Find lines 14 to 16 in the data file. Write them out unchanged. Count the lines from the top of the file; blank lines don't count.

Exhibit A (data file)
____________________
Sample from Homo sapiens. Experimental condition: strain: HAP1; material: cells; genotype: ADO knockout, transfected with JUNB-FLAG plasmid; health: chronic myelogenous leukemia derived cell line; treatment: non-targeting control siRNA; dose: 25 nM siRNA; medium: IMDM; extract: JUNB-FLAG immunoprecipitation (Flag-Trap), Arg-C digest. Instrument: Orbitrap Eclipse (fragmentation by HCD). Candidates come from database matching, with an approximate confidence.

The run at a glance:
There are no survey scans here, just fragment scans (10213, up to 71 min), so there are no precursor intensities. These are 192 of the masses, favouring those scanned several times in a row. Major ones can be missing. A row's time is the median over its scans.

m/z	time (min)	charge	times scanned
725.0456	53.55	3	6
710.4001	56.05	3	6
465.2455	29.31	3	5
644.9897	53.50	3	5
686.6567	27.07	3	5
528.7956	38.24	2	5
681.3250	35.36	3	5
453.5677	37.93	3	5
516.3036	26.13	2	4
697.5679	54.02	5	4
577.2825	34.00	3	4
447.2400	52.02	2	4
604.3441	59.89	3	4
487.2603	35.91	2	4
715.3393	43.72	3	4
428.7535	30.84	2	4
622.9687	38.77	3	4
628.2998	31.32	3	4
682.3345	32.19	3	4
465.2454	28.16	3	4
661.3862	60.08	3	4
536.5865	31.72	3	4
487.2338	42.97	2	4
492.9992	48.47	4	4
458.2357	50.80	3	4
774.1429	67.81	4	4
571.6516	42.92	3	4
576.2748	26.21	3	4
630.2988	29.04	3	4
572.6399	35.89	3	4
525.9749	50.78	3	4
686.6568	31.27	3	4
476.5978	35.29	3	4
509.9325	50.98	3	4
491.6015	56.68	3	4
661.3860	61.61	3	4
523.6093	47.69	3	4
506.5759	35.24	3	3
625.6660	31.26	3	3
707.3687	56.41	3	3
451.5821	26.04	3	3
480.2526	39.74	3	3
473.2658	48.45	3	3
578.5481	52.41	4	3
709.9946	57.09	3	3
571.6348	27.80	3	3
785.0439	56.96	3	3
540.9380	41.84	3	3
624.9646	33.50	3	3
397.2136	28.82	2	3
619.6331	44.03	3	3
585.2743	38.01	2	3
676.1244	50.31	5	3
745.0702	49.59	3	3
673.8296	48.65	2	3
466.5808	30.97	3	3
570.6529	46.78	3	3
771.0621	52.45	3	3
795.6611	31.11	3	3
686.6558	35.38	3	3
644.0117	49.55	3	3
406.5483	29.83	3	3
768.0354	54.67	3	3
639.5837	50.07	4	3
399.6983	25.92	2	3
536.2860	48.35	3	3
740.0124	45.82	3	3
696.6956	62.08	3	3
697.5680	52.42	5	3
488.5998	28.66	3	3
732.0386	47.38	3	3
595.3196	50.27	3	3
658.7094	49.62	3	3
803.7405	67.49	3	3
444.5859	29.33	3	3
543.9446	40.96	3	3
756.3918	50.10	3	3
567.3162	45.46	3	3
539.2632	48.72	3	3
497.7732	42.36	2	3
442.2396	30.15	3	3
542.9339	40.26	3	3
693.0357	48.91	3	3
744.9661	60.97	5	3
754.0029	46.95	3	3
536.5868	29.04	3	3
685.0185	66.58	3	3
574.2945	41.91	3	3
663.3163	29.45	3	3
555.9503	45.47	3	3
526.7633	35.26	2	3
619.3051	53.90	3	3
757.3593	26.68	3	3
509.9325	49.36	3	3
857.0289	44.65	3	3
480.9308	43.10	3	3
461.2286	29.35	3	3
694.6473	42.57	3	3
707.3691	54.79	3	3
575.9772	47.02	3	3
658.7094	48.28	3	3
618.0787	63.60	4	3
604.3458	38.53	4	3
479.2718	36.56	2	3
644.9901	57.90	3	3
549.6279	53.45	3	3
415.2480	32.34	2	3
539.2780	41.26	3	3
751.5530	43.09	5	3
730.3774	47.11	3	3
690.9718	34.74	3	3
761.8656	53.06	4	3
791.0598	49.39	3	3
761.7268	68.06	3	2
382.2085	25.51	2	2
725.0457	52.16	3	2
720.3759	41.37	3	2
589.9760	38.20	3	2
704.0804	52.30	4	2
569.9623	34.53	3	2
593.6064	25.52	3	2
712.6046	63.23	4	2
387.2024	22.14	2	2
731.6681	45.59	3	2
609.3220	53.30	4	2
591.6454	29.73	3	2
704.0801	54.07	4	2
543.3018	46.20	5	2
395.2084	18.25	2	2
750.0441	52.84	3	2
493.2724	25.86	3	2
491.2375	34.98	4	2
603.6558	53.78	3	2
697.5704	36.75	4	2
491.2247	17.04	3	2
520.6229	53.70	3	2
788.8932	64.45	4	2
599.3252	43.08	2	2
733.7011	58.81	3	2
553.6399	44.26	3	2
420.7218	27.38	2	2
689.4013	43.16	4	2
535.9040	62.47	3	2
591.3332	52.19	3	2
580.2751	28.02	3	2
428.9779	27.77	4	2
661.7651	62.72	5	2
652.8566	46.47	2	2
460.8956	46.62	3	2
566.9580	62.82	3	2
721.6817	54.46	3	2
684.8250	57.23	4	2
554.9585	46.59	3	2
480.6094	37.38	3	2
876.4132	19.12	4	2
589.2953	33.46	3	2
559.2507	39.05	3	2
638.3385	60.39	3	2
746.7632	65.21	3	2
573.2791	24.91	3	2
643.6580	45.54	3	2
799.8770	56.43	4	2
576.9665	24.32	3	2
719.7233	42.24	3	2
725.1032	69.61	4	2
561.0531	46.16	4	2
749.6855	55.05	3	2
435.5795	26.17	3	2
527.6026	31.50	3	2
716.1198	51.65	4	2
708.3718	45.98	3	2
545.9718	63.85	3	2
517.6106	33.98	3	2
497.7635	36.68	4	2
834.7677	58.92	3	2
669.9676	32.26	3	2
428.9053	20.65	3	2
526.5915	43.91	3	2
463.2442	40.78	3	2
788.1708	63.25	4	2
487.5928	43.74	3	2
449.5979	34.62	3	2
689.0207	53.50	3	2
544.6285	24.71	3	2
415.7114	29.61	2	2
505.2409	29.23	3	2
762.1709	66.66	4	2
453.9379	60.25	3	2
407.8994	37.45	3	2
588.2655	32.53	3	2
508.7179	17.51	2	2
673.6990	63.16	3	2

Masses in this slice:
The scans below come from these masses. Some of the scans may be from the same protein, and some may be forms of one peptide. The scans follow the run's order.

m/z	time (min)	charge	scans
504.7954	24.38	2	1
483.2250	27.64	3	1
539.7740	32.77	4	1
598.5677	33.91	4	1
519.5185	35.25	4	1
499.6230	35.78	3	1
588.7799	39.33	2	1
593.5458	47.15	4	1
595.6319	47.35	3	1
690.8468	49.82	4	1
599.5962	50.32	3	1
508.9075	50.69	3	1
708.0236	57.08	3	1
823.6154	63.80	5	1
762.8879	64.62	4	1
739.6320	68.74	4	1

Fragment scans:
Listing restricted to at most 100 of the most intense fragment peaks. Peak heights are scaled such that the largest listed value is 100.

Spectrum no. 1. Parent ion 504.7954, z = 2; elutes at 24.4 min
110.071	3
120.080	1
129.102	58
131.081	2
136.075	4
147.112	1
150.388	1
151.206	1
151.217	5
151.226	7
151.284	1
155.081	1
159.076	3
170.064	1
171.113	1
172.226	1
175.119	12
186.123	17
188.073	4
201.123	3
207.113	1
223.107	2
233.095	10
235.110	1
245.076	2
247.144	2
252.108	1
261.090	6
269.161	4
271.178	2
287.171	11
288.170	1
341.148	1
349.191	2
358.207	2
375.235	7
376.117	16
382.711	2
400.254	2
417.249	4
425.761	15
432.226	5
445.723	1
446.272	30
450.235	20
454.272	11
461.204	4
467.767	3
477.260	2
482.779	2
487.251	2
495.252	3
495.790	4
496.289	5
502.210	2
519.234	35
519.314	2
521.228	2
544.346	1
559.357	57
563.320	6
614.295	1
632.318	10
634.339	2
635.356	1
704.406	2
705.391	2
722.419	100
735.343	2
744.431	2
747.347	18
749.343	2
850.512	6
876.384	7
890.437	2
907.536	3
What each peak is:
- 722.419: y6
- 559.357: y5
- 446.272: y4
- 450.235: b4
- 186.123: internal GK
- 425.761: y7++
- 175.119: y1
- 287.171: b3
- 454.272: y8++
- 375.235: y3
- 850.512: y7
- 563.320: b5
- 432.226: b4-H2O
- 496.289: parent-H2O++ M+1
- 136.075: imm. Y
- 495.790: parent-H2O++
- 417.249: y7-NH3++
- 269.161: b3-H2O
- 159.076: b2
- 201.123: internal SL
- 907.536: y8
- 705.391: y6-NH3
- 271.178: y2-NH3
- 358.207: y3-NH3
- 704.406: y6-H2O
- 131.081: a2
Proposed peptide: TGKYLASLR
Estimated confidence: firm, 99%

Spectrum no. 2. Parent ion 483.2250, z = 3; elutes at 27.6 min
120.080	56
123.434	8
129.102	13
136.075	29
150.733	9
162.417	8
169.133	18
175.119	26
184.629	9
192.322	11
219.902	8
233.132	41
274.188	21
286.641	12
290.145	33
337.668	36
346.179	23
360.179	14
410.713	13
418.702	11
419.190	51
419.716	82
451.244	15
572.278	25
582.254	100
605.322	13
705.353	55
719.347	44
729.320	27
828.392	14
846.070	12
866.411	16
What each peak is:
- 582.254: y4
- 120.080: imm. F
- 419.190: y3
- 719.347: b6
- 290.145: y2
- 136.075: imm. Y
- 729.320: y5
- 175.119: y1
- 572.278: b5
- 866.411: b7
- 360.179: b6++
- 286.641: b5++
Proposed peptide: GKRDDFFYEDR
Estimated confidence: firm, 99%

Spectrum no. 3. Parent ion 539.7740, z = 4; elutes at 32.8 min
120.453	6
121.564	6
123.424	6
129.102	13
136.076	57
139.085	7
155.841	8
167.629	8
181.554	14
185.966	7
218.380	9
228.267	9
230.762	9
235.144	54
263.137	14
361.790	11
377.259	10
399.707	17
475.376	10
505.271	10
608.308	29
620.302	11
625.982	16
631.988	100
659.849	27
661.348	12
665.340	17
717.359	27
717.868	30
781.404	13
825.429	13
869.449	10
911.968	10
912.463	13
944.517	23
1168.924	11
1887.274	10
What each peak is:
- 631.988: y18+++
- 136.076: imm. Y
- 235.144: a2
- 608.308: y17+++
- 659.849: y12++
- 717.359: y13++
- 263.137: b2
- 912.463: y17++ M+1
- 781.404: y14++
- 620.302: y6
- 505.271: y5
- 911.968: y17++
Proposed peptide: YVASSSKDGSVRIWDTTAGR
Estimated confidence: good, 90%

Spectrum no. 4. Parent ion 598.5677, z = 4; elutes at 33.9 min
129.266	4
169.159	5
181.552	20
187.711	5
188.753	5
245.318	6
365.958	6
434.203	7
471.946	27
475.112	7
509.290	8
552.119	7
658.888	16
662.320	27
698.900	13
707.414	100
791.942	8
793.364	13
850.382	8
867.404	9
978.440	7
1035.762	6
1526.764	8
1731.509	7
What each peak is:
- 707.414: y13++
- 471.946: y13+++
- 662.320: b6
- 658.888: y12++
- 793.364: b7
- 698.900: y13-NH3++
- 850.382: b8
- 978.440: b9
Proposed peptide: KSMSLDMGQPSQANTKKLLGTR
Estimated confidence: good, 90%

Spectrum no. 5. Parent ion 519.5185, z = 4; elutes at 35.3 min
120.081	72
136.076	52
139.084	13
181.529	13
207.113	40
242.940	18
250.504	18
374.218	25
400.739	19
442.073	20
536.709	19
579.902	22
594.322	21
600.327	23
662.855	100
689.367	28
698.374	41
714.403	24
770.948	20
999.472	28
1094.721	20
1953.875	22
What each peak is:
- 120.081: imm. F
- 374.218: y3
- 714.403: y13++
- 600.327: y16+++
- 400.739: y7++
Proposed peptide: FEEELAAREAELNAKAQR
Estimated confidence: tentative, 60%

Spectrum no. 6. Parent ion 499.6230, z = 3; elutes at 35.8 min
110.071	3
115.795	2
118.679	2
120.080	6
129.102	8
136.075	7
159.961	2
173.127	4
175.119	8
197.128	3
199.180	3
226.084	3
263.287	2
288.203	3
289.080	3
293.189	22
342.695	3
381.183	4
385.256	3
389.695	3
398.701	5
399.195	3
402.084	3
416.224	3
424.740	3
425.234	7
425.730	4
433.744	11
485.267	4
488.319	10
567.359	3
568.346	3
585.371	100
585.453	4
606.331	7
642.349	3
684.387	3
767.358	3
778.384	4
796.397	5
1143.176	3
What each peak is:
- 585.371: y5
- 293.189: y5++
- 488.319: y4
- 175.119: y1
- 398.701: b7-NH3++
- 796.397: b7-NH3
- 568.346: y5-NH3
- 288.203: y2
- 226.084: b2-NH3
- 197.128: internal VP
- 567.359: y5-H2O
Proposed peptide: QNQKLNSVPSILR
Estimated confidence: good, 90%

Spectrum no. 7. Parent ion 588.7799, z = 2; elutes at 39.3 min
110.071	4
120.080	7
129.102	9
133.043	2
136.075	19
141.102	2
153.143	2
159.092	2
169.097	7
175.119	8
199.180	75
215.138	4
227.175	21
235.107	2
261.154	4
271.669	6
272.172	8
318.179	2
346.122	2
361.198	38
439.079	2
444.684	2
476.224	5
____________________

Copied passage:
697.5679	54.02	5	4
577.2825	34.00	3	4
447.2400	52.02	2	4